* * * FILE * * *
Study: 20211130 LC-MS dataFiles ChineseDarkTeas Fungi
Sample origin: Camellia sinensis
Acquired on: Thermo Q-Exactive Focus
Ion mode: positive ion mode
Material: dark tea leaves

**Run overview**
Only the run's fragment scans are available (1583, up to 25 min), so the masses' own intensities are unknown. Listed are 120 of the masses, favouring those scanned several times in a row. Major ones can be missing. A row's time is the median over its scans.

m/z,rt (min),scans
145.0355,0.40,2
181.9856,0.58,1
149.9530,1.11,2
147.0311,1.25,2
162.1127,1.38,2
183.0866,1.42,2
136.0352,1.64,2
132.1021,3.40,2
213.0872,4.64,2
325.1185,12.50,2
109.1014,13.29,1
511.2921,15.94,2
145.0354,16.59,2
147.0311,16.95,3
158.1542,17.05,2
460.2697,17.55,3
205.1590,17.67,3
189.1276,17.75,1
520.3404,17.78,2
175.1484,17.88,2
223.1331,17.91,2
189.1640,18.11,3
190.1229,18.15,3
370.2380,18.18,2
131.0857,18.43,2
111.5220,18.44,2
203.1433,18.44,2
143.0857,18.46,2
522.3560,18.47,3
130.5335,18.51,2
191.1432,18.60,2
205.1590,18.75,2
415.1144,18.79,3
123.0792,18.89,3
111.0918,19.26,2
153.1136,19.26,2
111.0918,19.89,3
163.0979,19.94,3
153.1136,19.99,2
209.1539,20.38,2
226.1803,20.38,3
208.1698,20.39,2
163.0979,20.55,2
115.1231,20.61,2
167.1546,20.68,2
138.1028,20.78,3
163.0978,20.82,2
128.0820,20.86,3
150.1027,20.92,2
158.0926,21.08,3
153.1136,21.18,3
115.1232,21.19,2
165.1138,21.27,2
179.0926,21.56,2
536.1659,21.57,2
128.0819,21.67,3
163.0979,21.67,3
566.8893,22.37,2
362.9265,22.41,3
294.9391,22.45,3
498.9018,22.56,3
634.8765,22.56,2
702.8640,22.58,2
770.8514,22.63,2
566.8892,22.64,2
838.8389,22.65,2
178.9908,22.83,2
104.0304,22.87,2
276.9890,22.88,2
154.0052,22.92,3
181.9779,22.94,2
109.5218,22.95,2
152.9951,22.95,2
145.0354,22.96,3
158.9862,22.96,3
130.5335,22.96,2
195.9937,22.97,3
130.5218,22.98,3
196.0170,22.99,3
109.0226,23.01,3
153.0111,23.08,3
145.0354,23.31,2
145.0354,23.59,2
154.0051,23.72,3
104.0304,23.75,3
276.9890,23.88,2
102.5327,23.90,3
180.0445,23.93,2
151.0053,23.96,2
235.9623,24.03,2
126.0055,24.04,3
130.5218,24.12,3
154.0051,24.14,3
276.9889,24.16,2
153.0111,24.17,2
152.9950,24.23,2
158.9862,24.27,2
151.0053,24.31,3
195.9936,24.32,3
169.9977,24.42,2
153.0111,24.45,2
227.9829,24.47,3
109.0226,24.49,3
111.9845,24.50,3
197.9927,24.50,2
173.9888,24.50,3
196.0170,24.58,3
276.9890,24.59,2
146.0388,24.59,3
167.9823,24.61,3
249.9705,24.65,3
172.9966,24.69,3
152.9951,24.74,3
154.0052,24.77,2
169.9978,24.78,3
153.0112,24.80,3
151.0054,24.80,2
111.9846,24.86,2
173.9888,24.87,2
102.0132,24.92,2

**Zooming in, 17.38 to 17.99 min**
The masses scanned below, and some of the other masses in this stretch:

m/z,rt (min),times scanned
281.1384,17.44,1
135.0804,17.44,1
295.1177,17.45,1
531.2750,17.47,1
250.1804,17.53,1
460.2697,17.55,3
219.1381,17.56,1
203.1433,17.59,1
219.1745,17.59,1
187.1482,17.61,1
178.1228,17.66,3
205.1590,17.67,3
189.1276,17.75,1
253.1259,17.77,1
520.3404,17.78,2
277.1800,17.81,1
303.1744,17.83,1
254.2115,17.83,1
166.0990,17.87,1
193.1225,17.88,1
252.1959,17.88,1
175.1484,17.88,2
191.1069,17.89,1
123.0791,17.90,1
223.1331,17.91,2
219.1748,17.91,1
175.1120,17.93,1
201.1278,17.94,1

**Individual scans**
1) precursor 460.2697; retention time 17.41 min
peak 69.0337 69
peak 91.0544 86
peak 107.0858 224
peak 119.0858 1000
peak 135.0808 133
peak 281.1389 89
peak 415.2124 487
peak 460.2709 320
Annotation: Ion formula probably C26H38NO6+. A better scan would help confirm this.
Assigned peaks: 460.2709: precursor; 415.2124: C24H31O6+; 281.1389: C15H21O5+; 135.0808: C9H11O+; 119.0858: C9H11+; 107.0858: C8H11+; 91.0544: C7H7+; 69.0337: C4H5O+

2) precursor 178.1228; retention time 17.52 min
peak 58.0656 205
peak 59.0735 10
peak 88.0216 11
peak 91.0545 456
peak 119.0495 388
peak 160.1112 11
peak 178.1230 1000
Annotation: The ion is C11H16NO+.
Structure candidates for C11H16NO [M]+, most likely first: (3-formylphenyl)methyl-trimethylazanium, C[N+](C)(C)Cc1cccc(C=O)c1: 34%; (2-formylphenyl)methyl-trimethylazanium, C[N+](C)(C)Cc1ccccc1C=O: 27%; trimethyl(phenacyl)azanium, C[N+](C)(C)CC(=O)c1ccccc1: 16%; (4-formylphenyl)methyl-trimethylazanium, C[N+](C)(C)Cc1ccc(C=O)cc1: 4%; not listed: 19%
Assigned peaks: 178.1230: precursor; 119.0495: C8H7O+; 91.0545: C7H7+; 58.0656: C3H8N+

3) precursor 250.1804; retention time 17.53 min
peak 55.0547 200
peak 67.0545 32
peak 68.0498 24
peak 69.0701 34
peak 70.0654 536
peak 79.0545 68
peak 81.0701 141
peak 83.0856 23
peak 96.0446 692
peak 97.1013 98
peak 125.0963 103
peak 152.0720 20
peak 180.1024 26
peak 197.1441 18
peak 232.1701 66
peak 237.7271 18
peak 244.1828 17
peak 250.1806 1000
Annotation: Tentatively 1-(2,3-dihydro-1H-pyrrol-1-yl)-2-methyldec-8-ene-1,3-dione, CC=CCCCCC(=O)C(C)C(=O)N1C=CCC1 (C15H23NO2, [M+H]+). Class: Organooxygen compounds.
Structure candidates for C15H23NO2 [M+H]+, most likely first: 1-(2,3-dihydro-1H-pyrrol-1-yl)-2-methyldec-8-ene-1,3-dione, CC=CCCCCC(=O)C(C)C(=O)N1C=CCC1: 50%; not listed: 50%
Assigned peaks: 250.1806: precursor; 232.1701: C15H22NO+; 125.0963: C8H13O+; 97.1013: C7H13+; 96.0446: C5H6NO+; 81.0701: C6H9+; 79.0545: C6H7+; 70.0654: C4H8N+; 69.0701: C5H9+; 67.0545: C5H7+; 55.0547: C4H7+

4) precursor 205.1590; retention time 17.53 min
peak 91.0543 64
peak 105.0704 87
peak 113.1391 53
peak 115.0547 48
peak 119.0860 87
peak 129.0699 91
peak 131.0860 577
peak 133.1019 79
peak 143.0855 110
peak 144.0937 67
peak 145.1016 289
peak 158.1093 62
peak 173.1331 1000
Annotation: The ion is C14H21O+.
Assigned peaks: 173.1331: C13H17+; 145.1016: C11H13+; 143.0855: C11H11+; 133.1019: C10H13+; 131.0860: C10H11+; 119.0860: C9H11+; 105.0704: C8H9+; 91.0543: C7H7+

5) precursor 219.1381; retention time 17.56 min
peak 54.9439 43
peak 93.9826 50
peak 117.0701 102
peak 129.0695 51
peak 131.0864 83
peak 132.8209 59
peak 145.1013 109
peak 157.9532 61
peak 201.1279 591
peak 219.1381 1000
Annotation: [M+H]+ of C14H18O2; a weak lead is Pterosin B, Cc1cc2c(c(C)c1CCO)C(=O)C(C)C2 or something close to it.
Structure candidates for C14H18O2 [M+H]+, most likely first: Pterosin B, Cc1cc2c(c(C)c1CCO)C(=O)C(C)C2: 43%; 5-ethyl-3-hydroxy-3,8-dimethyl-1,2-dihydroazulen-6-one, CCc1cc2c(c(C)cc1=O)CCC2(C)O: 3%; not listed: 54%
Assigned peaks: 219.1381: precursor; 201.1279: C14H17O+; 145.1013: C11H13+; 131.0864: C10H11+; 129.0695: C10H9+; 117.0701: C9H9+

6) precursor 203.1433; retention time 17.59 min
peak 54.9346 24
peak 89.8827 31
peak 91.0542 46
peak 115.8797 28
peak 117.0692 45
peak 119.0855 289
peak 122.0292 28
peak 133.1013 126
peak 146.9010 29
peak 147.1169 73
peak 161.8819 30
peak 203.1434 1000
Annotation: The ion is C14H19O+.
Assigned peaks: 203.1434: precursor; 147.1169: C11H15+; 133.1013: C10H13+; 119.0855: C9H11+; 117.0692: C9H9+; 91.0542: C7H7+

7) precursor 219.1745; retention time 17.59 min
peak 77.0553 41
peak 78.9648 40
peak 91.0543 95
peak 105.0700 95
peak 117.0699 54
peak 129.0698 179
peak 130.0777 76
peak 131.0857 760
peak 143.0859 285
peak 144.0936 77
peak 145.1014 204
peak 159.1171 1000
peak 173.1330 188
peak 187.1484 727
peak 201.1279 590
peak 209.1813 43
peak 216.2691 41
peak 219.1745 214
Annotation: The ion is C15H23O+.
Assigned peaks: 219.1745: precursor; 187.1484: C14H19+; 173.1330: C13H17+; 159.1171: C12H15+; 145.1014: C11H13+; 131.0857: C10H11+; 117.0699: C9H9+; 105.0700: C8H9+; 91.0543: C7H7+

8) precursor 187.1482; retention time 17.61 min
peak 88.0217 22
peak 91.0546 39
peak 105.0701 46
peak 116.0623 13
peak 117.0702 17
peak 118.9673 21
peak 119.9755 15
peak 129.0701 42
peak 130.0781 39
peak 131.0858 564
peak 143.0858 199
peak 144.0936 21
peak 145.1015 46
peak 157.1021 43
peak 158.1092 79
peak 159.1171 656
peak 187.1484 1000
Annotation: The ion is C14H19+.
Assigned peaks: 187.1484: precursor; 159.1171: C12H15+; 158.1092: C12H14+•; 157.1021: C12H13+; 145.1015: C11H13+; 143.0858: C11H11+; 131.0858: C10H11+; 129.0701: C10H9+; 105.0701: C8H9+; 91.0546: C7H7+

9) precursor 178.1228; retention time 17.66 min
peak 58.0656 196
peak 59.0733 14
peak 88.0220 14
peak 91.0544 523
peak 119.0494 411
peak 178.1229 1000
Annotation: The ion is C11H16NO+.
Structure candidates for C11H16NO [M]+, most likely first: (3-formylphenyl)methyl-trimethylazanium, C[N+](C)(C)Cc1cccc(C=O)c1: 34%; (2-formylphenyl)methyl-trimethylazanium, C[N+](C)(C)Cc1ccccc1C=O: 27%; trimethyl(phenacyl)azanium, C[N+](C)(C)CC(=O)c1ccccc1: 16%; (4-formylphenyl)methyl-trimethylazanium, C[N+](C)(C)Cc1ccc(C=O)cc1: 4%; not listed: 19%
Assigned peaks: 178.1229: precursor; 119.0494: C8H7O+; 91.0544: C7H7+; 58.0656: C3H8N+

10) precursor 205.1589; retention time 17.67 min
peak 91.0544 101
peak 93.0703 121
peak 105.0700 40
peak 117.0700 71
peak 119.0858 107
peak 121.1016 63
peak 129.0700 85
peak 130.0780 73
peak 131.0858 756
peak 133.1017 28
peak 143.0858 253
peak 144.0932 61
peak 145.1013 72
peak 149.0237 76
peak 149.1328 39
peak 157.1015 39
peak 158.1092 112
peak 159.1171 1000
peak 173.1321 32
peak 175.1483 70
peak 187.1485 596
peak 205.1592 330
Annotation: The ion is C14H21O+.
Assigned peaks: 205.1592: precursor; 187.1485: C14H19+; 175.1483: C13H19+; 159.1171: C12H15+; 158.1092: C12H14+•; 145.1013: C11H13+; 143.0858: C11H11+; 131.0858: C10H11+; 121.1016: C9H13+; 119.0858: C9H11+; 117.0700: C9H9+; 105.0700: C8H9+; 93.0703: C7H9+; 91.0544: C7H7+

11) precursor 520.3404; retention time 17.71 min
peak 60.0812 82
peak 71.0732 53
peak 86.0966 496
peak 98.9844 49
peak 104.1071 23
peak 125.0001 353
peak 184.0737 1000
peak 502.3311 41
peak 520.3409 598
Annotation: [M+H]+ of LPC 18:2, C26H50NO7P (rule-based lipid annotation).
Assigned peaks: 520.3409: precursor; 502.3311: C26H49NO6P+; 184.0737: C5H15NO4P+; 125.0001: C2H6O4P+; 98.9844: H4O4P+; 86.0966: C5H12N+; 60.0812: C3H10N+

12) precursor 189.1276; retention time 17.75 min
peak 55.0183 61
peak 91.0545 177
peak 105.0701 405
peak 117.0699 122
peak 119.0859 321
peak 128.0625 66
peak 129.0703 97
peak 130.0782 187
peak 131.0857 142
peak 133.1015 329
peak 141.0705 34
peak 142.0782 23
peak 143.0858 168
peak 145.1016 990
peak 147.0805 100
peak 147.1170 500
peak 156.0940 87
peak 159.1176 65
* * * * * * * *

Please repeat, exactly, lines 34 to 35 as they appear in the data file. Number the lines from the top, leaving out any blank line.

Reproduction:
111.5220,18.44,2
203.1433,18.44,2